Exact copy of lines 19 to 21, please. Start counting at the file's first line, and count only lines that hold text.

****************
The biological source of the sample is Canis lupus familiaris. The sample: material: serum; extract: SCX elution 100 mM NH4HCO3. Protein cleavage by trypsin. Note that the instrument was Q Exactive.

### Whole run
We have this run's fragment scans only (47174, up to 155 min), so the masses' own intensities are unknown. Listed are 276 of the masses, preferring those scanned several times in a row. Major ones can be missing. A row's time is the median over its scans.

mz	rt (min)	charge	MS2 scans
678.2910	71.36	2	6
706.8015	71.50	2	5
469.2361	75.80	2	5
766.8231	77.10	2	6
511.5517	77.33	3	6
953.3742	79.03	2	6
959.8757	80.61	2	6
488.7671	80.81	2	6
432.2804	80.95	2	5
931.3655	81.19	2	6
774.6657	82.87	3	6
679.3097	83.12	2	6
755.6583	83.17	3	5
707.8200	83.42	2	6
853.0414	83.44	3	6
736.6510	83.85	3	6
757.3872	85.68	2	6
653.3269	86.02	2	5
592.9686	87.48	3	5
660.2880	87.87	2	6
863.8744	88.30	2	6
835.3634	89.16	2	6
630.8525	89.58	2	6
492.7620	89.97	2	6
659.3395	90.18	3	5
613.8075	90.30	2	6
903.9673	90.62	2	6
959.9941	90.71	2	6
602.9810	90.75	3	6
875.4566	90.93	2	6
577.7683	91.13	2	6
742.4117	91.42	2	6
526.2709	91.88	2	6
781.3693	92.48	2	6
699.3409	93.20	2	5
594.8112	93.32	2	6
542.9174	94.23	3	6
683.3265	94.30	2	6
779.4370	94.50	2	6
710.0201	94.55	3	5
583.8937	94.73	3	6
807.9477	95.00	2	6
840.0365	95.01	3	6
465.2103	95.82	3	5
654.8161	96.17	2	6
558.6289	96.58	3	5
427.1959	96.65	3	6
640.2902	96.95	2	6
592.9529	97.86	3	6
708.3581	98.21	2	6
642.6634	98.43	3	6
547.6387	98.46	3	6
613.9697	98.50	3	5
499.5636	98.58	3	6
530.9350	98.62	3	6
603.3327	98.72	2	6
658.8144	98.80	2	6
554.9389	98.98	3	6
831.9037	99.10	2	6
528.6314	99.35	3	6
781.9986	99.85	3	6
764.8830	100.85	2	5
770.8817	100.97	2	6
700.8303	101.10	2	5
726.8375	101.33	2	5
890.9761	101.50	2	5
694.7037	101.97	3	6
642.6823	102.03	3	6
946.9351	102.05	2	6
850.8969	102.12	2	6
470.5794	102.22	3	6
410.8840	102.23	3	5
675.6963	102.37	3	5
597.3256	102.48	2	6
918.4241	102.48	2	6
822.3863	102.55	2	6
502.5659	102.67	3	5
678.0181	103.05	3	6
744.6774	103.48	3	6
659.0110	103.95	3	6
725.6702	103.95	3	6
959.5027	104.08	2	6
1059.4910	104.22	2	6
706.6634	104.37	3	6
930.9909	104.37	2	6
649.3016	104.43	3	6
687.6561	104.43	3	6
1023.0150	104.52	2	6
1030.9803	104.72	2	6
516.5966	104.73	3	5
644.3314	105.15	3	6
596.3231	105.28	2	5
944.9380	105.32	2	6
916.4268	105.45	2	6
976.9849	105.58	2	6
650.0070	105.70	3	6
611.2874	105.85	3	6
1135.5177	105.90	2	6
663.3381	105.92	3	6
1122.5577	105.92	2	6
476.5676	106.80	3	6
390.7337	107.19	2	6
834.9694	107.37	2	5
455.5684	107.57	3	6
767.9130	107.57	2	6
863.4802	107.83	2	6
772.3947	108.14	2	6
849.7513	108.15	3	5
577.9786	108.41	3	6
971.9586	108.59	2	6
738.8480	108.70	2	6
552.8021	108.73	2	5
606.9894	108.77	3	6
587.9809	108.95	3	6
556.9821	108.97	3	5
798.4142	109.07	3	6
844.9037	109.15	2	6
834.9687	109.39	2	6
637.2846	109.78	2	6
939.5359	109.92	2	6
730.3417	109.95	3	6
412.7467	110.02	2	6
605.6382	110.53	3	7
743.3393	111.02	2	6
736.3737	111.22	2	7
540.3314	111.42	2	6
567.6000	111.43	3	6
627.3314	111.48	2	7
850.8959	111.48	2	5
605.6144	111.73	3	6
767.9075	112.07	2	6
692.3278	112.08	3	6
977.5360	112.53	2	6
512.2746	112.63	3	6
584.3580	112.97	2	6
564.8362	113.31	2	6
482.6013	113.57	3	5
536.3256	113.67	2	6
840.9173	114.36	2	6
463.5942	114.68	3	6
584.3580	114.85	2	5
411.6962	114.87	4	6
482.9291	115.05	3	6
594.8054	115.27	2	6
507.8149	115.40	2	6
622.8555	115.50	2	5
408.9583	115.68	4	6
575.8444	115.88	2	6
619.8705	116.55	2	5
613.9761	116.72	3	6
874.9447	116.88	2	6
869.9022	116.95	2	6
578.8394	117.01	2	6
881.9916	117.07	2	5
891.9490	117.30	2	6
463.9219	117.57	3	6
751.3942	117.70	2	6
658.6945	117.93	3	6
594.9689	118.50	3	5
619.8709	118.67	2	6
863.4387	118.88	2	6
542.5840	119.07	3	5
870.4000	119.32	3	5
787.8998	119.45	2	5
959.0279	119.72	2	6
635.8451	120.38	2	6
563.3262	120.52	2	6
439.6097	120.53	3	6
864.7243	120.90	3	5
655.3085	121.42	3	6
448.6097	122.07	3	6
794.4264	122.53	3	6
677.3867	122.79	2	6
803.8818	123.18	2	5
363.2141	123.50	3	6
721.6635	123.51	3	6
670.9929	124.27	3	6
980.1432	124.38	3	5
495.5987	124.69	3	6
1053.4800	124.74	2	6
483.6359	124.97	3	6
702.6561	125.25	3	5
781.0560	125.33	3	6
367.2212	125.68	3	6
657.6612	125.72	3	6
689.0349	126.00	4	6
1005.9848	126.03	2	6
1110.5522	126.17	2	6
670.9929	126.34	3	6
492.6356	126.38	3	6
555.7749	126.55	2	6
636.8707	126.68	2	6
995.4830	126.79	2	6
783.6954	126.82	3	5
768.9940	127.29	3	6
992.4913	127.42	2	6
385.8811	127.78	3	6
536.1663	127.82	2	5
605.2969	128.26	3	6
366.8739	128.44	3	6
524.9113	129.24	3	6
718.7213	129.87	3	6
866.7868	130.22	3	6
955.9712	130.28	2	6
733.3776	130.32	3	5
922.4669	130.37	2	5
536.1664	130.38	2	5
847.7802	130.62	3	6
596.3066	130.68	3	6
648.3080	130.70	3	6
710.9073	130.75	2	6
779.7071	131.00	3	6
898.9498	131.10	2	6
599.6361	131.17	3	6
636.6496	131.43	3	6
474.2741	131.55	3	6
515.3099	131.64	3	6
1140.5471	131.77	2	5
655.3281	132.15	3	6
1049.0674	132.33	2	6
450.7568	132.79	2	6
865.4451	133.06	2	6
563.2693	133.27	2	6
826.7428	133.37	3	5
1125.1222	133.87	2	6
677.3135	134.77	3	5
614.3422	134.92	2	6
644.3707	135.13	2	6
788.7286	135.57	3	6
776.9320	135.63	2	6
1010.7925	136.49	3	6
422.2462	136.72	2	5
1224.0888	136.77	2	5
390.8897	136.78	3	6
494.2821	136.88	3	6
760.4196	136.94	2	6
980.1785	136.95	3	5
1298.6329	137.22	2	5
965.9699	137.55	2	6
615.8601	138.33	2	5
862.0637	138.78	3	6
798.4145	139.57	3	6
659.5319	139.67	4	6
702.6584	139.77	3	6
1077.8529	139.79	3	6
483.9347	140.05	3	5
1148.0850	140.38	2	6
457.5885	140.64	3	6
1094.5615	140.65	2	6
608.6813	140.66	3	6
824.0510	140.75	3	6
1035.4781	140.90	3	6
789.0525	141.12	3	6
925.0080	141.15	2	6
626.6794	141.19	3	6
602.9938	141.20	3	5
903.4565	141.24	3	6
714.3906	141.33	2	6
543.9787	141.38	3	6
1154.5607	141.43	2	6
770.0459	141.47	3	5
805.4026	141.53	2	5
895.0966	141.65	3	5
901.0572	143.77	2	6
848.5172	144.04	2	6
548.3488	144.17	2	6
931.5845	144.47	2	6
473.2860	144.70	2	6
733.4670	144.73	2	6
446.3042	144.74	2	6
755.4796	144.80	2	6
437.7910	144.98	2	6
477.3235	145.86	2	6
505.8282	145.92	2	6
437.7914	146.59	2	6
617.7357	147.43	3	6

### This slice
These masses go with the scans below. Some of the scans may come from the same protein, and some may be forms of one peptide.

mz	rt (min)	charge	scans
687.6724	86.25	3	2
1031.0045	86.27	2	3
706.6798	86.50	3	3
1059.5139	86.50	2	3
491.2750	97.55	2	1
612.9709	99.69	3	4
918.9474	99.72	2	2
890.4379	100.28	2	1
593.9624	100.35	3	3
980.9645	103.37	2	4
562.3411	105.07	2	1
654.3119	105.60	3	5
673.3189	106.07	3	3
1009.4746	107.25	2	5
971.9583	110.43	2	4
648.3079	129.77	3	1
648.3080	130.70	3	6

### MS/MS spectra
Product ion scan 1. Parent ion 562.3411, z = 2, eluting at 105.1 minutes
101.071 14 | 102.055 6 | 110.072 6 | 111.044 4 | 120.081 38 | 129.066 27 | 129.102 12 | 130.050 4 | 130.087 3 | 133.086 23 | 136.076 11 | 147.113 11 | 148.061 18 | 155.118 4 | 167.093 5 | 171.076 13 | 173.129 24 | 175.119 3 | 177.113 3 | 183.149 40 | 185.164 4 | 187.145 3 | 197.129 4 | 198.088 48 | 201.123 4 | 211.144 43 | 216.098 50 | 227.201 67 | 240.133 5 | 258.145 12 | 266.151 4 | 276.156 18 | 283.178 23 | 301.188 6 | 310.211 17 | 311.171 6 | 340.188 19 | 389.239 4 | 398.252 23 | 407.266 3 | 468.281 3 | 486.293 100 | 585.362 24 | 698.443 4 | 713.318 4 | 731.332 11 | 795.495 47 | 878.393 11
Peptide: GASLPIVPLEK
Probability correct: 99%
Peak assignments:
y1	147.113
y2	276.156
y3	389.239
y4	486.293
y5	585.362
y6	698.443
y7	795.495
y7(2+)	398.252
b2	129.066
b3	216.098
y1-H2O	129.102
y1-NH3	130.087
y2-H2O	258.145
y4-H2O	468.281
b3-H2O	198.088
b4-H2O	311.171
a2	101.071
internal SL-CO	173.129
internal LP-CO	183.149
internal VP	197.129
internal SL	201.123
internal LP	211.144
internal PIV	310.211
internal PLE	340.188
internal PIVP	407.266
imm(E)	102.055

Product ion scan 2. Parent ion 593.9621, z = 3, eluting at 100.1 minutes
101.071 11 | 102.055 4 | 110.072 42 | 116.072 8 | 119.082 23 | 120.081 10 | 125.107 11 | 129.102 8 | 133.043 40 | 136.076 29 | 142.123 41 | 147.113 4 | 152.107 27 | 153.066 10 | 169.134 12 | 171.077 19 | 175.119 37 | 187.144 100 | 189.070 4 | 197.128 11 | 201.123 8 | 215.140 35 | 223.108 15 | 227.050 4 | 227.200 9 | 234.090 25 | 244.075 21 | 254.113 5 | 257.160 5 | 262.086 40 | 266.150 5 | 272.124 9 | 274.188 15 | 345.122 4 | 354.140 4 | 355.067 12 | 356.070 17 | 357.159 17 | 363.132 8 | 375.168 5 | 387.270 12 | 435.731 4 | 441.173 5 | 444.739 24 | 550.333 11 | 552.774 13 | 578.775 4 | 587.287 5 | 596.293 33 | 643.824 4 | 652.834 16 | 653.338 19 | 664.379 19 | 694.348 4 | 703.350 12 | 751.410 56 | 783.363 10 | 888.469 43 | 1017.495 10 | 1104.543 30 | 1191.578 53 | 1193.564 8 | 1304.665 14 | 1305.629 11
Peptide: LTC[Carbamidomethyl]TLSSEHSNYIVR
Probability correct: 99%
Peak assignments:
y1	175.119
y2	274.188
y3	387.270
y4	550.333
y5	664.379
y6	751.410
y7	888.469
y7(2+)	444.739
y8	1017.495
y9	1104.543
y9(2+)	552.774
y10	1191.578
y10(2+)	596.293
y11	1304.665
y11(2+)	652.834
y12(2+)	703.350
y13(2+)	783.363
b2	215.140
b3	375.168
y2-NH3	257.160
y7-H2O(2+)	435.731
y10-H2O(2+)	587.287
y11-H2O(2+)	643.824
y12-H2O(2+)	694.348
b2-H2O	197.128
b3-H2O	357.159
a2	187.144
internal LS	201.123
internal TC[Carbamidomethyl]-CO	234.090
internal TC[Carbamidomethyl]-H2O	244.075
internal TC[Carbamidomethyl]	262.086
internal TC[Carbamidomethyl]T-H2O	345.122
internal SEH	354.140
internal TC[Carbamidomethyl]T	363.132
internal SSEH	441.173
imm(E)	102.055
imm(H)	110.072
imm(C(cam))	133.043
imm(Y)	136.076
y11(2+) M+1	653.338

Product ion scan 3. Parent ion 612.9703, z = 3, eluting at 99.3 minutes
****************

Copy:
853.0414	83.44	3	6
736.6510	83.85	3	6
757.3872	85.68	2	6